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In my experience, using pressure treated lumber for railcar restoration is very chancy. The wood often warps, and it also has a endency to develop major cracks and checks. In addition, PT lumber also becomes brittle with age, with the result that it no longer flexes but will simply snap. Also, special care must be taken when sawing, drilling or sanding the material to avoid inhaling the dust containing the nasty chemicals.

For railcar construction, it's much better to use Southern yellow pine for the major structural elements, heavily treating it with linseed oil. For exterior sheathing, mahogany is the best way to go. It's expensive and not prototypical, but as others have noted above, we no longer have the luxury of old growth hardwoods with tight grains well seasoned. Mahogany is extremely weather- and rot-resistant.

Mike Fox replied:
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I took another quick glance at 320's cupola yesterday. The upright next ti the northeast window is definately gone. The piece below it that goes across the whole car has rot on the east side. so that needs attention. As for the southwest corner, it looks like just the upright on the west side of the window is bad. But when it is taken apart you might find more on the other. And now I'm thinking PT won't work. The wood used when it was constructed was rough sawn. We should use the same type to rebuild it. But this time instead of having square butt joint, cut it with the saw set at 45 with it sloping outward so if any moisture gets in, it will drain to the outside. I did this to my shed and worked like a charm.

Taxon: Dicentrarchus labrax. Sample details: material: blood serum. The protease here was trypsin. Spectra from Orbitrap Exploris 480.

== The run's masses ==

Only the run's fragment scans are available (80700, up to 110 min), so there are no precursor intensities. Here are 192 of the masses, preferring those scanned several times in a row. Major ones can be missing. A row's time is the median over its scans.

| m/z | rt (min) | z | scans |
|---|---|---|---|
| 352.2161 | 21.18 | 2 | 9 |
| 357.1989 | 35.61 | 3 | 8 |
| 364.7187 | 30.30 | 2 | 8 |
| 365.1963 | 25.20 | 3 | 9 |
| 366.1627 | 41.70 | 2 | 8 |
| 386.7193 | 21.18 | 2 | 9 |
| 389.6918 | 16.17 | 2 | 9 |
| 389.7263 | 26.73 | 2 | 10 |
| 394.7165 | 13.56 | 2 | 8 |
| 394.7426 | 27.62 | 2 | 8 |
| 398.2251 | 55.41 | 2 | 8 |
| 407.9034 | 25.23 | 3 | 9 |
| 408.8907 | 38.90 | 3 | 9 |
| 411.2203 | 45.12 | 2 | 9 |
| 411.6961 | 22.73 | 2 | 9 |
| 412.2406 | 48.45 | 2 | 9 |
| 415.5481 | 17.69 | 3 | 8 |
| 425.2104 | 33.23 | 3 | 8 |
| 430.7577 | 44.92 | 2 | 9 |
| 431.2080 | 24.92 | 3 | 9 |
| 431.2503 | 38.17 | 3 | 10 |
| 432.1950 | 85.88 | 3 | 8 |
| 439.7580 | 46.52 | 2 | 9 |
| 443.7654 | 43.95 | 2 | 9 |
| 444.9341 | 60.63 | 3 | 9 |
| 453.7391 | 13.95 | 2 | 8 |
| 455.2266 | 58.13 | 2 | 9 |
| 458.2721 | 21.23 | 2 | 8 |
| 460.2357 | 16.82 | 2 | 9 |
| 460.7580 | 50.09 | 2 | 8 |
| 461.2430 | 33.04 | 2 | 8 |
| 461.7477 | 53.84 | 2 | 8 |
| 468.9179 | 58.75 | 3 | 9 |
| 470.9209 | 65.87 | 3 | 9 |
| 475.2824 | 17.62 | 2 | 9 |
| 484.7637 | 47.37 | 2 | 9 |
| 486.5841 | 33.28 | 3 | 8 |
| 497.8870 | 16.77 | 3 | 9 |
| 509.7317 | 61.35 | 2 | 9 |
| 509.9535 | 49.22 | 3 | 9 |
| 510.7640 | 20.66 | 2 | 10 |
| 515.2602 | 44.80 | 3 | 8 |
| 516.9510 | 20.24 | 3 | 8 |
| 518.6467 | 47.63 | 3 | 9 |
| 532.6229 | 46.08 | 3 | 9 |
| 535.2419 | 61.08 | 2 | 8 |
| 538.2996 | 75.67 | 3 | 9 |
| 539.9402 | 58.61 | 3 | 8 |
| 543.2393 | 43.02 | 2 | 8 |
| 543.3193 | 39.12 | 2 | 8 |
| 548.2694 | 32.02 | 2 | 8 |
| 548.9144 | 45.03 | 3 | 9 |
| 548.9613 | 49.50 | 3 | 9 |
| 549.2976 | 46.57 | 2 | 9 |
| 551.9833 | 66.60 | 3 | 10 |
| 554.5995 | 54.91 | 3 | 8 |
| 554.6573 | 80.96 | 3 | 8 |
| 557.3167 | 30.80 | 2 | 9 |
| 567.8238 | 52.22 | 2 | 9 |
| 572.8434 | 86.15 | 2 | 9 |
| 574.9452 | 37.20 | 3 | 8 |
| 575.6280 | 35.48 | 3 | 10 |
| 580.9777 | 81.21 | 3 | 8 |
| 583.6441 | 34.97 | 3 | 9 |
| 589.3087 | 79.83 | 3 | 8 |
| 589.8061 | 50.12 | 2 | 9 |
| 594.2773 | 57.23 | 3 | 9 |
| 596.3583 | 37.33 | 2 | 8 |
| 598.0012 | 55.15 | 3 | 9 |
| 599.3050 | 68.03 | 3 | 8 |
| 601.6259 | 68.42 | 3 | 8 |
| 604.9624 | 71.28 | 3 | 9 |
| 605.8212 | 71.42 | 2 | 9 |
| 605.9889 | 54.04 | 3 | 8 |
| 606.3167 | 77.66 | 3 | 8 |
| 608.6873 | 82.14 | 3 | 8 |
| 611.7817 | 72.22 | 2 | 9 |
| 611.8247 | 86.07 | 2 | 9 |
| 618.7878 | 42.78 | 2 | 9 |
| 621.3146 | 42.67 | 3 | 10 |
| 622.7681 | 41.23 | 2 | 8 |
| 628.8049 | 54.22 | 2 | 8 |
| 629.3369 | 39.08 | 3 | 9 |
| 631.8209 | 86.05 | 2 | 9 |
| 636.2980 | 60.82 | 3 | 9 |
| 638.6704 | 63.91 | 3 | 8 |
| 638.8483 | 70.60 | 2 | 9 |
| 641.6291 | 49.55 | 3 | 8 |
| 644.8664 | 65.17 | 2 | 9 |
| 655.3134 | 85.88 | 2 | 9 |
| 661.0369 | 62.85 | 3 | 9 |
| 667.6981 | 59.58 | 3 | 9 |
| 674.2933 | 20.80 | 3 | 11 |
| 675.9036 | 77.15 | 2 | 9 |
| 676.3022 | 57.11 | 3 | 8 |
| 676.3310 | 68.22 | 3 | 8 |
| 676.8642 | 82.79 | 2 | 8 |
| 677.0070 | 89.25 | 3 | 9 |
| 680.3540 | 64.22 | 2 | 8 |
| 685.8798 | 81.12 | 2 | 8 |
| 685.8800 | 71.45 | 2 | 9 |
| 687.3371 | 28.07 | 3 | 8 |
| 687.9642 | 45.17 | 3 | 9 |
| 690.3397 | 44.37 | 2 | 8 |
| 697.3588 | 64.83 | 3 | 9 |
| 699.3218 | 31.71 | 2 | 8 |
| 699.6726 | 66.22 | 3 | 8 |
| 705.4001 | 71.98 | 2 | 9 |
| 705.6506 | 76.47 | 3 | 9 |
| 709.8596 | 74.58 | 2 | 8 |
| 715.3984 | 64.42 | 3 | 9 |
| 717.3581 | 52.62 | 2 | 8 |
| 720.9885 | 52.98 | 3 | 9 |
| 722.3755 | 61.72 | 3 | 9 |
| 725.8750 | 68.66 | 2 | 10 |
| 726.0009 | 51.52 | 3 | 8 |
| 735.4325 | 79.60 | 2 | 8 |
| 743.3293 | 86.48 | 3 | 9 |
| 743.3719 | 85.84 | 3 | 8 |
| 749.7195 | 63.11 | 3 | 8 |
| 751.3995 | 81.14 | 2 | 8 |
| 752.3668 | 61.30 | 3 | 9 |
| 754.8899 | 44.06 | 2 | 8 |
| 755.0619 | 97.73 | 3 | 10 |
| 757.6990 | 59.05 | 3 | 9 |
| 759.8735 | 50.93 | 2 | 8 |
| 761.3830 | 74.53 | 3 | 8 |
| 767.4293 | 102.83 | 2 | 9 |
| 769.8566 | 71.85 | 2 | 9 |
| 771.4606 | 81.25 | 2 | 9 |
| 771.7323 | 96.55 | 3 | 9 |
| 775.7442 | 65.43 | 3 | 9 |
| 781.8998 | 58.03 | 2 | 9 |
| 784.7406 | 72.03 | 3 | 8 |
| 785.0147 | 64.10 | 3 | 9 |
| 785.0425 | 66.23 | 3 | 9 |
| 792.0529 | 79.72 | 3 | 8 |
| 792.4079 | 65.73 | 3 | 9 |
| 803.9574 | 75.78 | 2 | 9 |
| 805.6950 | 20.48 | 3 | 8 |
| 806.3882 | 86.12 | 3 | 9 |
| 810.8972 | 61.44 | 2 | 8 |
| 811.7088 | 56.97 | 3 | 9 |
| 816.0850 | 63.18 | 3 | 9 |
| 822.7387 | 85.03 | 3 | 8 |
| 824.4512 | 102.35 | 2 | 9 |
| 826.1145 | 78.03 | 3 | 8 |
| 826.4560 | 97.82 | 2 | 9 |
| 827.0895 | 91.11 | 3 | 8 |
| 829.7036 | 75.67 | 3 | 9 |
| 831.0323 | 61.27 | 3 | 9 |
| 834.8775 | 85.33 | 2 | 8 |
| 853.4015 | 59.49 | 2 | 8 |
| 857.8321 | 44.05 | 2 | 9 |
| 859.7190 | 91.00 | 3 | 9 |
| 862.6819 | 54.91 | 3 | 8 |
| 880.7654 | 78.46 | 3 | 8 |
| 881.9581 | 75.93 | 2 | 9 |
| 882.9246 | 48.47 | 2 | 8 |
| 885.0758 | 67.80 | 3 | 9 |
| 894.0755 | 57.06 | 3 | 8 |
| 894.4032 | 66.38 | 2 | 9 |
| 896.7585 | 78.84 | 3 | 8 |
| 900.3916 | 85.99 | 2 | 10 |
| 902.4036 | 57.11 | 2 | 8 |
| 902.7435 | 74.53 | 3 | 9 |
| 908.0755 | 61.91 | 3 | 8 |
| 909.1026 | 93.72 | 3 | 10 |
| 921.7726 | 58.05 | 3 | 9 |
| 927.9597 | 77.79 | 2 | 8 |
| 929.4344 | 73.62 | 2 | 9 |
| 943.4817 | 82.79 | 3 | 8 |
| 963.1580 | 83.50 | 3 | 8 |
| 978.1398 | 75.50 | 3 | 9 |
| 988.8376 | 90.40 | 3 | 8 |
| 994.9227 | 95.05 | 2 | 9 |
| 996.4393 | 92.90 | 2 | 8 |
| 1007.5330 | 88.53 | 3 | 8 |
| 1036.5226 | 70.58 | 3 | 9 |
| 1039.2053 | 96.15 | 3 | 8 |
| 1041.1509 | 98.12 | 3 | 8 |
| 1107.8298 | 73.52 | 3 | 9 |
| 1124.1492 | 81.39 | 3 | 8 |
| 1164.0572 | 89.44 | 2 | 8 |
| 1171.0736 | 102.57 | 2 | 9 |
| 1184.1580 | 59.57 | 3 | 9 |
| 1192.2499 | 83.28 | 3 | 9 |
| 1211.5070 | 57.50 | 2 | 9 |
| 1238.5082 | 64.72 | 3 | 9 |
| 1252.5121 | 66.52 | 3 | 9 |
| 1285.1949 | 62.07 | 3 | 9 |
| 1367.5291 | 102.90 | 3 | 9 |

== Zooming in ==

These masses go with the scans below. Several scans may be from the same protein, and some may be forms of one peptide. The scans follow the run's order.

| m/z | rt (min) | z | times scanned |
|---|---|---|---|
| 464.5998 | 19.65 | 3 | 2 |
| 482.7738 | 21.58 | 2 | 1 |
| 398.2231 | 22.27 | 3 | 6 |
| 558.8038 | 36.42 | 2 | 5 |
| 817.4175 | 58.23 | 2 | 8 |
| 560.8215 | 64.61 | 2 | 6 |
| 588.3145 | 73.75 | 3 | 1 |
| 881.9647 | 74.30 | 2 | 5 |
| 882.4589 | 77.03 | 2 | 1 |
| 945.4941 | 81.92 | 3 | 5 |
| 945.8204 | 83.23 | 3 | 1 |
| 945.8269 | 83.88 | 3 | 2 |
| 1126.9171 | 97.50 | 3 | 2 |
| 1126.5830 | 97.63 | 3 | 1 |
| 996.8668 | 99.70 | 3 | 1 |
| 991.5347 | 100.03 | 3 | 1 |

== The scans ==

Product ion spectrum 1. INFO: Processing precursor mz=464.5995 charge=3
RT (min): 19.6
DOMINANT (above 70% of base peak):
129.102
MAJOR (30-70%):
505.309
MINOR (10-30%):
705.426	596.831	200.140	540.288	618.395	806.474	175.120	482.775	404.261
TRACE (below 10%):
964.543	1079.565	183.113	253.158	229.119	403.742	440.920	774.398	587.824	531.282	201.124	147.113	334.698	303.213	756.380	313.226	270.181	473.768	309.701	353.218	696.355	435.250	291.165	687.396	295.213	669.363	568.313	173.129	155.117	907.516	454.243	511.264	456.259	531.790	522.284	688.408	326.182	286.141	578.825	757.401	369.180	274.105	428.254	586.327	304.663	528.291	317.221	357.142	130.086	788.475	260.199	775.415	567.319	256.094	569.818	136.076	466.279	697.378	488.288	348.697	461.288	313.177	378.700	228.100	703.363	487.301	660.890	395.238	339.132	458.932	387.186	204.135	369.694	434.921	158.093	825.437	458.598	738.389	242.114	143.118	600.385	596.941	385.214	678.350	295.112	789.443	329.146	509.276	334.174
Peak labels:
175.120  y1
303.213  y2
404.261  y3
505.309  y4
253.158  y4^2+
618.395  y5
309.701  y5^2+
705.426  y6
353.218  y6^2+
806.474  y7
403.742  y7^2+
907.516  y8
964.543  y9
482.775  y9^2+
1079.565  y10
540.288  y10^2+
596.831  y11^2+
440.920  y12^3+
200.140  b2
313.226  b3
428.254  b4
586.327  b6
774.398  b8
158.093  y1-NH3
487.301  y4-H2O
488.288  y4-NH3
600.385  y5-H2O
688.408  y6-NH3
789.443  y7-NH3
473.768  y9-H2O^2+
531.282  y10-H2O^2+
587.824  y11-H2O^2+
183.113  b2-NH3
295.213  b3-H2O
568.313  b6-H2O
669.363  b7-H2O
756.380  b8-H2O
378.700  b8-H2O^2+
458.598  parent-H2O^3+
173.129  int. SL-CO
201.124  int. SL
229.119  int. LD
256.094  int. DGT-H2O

Mike

Josh Botting replied:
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It seems that the track work discussion has moved into car maintiance.....

Anyway, It would make sense to follow the example of the marine industry with regards to preserving wood.  In the local fishing fleet, there are many wooden boats.  For all services, I believe you will find that epoxy based paints are the standard for hulls, ect.  This is due to the better bonding of the paint, and the increased durability of the paint.  It is definatly more expensive than the oil based paints, but it sure saves on maintance.  Especially since most of our cars ares stored outside, in the weather.

James Patten replied:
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Somebody wake up that moderator!

As you can see I split out the discussions of car 103 and of caboose 320 repairs from the track thread into their own thread.

Josh Botting replied:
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If you want to schedule a work date for 320, I can add it to the calendar if you are let me know before they are printed.

Stewart Rhine replied:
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Wayne has a good point about using southern yellow pine.  Railroads used it for years in cars and trestle work.  It is durable and would be even better with a coat (or two) of linseed oil.  Mike, your 45 degree slope would fix the problem of the seems holding water.  I wish I could be up there to help you guys with the repairs.  320 should be fixed now as there won't be time come Spring as the water tank project will take much work and material.  We now have enough funds for the lumber, etc. to complete the tank and tank house this year.